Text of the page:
Appeal from the Order of the Pennsylvania Prevailing Wage Appeals Board in case of In Re: Appeal of Dale D. Akins, Inc., Nos. 17674(20), 19173(27) and 18791(27).
Thomas E. Waters, Jr., with him Donald J. Martin and, of counsel, Waters, Fleer, Cooper & Gallager, for appellant.
Herbert B. Barnes, with him David L. Kurtz, Deputy Attorney General, Lawrence Silver, Deputy Attorney General, and Israel Packel, Attorney General, for appellee.
Jerome H. Gerber, with him Handler, Gerber and Weinstock, for Pennsylvania Building Trades Council, amicus curiae.
Judges Kramer, Wilkinson, Jr. and Rogers, sitting as a panel of three. Opinion by Judge Wilkinson.
[ 16 Pa. Commw. Page 192]
The narrow issue presented in this case is whether the record supports the finding of the Secretary of Labor and Industry, as recommended by the hearing examiner, and as affirmed by the Pennsylvania Prevailing Wage Appeals Board, that the appellant corporation
[ 16 Pa. Commw. Page 193]
was guilty of an intentional failure to pay prevailing wage rates. The appellant does not now contest that it failed to pay several workmen at the prevailing wage rates. It would appear that appellant has complied with that part of the Secretary's order that requires supplemental payments to individuals who received less than the required rates. The matter at issue is whether the failure to pay was intentional, thus invoking the provisions of Section 11(e) of the Pennsylvania Prevailing Wage Act, Act of August 15, 1961, P.L. 987, 43 P.S. § 165-11(e), which mandates that the Secretary notify all public bodies and no contract shall be awarded to appellant until three years have elapsed from the date of the notice to the public bodies. We find that there is evidence to support the finding and there being no discretion as to the penalty provided in Section 11(e), the decision of the Pennsylvania Prevailing Wage Appeals Board is affirmed.
Appellant relies principally on the fact that there is no affirmative evidence that the owner of the corporate appellant knew that prevailing wages were not being paid to these individuals. The "blame" was placed, perhaps properly, on one job superintendent who did the hiring, set the wage rates to be paid, and did not properly or accurately report the work being done by the workmen here involved. If the Secretary had chosen to find that responsible officers or employees of appellant corporation did not have knowledge of the violations and that these actions of the job superintendent were clandestine, there would have been ample justification for so finding. The violations were not apparent on the reports that the job superintendent made. The violations, other than two of an admittedly inconsequential nature, were all on one job that was in the charge of this job superintendent. Appellant has never previously been guilty of a violation. If the Secretary had found that there was no intentional violation, the workmen would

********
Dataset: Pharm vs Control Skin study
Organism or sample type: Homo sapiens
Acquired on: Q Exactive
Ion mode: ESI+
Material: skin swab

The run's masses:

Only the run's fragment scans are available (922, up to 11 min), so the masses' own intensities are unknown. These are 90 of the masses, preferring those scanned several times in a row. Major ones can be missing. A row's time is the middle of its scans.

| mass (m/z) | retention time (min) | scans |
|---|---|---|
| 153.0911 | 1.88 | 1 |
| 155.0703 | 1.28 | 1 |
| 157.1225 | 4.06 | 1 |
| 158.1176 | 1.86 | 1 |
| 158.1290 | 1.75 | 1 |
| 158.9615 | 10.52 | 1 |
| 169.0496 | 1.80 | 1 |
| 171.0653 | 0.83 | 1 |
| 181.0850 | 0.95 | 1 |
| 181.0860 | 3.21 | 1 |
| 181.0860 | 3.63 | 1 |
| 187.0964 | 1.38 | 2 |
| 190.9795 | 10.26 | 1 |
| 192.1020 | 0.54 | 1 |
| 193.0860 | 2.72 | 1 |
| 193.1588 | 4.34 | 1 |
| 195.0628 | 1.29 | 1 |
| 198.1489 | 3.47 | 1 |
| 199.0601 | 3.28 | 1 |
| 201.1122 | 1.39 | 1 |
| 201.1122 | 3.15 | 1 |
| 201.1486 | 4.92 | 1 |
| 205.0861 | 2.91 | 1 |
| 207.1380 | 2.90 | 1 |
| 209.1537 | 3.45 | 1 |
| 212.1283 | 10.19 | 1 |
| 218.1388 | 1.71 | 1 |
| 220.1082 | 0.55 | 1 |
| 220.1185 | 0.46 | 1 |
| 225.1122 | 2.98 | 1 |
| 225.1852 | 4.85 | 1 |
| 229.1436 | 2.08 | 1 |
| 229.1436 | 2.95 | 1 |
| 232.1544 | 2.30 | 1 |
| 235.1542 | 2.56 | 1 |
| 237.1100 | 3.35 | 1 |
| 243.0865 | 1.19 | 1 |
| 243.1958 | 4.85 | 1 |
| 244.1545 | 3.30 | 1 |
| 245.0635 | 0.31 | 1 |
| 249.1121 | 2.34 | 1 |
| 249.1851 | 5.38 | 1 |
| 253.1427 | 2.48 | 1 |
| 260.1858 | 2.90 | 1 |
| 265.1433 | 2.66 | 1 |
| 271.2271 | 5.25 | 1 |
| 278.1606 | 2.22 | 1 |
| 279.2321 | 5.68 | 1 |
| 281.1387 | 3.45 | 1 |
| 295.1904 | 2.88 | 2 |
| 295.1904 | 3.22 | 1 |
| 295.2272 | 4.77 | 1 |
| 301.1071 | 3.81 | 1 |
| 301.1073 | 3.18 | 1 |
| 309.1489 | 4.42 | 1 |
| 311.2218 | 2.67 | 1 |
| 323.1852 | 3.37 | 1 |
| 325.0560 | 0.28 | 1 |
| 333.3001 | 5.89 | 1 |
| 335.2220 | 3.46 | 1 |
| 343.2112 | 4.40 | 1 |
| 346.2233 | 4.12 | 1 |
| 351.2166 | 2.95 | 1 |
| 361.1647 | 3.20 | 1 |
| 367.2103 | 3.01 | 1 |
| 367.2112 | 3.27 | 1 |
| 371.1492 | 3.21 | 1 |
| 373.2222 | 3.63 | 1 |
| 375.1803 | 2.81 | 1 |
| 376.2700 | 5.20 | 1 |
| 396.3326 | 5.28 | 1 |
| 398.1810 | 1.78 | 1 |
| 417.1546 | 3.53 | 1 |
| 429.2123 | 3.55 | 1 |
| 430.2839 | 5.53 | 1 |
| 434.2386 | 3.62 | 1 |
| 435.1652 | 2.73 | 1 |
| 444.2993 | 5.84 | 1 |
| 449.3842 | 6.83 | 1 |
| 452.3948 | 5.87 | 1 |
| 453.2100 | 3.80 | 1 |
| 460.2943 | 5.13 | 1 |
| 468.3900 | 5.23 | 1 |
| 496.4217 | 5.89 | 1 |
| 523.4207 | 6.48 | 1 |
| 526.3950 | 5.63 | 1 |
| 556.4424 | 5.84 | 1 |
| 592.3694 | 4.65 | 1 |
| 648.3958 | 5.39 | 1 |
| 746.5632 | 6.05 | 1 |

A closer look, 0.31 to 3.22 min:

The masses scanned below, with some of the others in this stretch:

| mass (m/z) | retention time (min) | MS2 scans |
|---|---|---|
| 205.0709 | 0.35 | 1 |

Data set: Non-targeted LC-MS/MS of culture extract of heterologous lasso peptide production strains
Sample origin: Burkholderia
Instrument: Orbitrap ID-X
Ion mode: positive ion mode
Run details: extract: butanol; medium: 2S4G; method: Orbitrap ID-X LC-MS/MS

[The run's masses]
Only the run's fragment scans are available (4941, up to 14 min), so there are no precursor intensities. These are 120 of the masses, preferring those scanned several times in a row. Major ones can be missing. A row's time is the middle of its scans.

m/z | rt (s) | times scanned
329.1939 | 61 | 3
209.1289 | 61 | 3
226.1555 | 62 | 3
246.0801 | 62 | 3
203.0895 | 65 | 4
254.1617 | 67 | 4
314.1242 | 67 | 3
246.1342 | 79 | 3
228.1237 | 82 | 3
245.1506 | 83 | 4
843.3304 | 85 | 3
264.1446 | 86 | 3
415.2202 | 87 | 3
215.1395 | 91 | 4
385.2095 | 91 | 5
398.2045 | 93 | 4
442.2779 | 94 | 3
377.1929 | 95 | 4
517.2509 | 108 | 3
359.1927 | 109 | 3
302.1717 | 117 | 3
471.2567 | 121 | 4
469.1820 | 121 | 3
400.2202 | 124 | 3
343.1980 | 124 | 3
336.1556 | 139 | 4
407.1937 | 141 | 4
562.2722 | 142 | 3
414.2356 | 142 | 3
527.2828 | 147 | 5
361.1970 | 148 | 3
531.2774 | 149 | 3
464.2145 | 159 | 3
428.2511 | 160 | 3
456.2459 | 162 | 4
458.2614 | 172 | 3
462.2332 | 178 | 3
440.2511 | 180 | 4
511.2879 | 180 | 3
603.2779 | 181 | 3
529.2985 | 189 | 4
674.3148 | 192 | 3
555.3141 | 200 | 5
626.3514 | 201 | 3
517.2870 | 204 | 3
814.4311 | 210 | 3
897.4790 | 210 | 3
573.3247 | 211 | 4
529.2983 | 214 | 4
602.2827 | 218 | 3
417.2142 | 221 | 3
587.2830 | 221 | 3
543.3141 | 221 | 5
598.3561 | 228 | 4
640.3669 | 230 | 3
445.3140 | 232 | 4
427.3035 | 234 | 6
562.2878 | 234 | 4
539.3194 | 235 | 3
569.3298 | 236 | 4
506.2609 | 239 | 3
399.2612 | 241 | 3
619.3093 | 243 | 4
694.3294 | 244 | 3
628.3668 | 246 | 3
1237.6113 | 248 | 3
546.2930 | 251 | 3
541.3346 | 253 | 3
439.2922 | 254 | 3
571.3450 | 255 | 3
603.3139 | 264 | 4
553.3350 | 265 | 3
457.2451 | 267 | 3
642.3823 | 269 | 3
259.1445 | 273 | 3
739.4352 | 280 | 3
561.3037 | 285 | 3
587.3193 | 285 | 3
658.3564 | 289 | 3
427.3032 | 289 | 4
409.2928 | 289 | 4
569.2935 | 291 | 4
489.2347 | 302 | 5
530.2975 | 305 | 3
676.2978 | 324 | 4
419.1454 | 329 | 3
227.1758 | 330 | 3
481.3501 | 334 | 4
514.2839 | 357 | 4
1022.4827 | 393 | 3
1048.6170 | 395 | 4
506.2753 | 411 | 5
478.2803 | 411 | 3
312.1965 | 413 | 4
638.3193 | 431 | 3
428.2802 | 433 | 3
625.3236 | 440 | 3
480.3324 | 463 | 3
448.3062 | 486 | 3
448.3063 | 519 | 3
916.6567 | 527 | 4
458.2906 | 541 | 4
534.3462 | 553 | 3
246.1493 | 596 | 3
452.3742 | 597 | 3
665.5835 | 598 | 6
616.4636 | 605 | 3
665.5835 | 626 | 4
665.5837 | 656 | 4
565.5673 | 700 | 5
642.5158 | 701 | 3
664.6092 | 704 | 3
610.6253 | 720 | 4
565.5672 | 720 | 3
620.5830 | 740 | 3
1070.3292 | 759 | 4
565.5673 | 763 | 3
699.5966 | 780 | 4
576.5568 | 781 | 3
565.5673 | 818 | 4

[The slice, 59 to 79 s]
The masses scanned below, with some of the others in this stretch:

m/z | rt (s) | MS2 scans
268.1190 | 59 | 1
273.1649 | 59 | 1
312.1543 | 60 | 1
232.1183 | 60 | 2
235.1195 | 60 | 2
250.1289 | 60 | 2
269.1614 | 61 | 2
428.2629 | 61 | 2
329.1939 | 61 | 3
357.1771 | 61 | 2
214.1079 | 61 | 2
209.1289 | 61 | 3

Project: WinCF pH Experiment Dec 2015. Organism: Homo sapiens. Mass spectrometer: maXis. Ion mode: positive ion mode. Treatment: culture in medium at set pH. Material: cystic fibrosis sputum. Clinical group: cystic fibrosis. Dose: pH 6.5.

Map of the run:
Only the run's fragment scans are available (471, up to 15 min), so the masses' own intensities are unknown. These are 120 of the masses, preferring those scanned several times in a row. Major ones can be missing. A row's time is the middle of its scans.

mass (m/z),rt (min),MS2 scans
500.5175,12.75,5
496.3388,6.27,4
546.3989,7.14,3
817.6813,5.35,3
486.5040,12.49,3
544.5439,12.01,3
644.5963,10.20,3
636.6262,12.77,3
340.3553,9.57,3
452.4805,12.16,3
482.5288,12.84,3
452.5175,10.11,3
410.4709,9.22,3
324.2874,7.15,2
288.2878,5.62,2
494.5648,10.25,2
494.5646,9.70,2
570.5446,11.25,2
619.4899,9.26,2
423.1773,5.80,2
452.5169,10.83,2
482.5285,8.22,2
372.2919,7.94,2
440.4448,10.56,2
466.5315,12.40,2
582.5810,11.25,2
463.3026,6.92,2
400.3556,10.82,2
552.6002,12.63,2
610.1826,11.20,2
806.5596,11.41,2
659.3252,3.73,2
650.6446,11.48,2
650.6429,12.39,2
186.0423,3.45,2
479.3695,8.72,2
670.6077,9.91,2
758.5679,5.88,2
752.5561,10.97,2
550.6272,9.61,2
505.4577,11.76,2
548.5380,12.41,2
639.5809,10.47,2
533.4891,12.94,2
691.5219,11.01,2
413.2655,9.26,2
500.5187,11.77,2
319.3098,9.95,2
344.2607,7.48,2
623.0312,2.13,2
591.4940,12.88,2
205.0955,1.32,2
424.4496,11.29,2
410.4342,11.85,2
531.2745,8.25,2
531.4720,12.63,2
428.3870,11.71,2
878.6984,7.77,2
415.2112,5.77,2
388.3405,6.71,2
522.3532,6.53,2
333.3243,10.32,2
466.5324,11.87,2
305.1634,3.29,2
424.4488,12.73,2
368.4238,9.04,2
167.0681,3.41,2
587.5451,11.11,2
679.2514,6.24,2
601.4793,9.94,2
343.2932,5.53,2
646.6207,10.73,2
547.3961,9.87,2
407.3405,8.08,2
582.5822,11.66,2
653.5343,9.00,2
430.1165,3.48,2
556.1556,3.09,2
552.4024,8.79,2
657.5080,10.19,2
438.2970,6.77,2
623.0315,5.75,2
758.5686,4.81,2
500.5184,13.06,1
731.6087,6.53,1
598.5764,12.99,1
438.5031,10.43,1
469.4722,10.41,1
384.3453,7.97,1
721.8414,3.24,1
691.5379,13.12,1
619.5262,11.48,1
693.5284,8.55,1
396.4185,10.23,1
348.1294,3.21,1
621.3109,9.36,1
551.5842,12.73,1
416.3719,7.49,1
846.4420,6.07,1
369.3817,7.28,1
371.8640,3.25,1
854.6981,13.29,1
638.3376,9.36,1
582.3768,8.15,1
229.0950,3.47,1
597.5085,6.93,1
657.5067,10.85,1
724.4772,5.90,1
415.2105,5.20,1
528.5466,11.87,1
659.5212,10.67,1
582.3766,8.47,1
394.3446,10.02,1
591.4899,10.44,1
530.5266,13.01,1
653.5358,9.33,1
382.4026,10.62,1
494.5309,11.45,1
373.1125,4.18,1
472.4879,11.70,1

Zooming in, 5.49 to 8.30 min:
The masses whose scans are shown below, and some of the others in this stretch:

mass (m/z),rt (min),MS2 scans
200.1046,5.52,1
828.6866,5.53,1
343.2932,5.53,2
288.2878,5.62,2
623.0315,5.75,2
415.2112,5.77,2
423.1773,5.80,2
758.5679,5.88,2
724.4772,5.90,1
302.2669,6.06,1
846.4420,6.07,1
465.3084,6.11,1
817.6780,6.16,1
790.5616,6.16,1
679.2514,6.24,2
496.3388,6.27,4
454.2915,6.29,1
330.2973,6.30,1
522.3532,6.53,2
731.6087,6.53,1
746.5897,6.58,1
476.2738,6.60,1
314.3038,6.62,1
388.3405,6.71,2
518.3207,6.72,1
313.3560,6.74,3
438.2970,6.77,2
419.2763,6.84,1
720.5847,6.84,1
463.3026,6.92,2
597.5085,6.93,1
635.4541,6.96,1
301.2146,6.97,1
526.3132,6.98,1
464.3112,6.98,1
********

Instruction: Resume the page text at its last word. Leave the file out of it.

[ 16 Pa. Commw. Page 194]
still have received their supplemental payments, but the appellant would not have been ineligible to bid for three years.
The Secretary, as recommended by the hearing examiner, chose to find that it was intentional. There is ample evidence to support this finding. The record shows that it was common knowledge on the job that too many apprentices were being employed. Many workmen were told to give inspectors from the Prevailing Wage Division of the Department of Labor and Industry false information or to leave the job when the inspectors arrived. There were times when the prevailing wage rates were not posted appropriately. The principle owner of appellant visited the job from time to time and, under such circumstances, we cannot conclude that the Secretary was without basis for saying that the top officials of appellant, as well as other responsible employees of appellant, had the requisite knowledge to make this action intentional within the meaning of Section 11(h)(1), i.e., with a knowing disregard of the rights of workmen. Certainly it cannot be the law that corporate officials can "turn their backs" or "look the other way," thus ...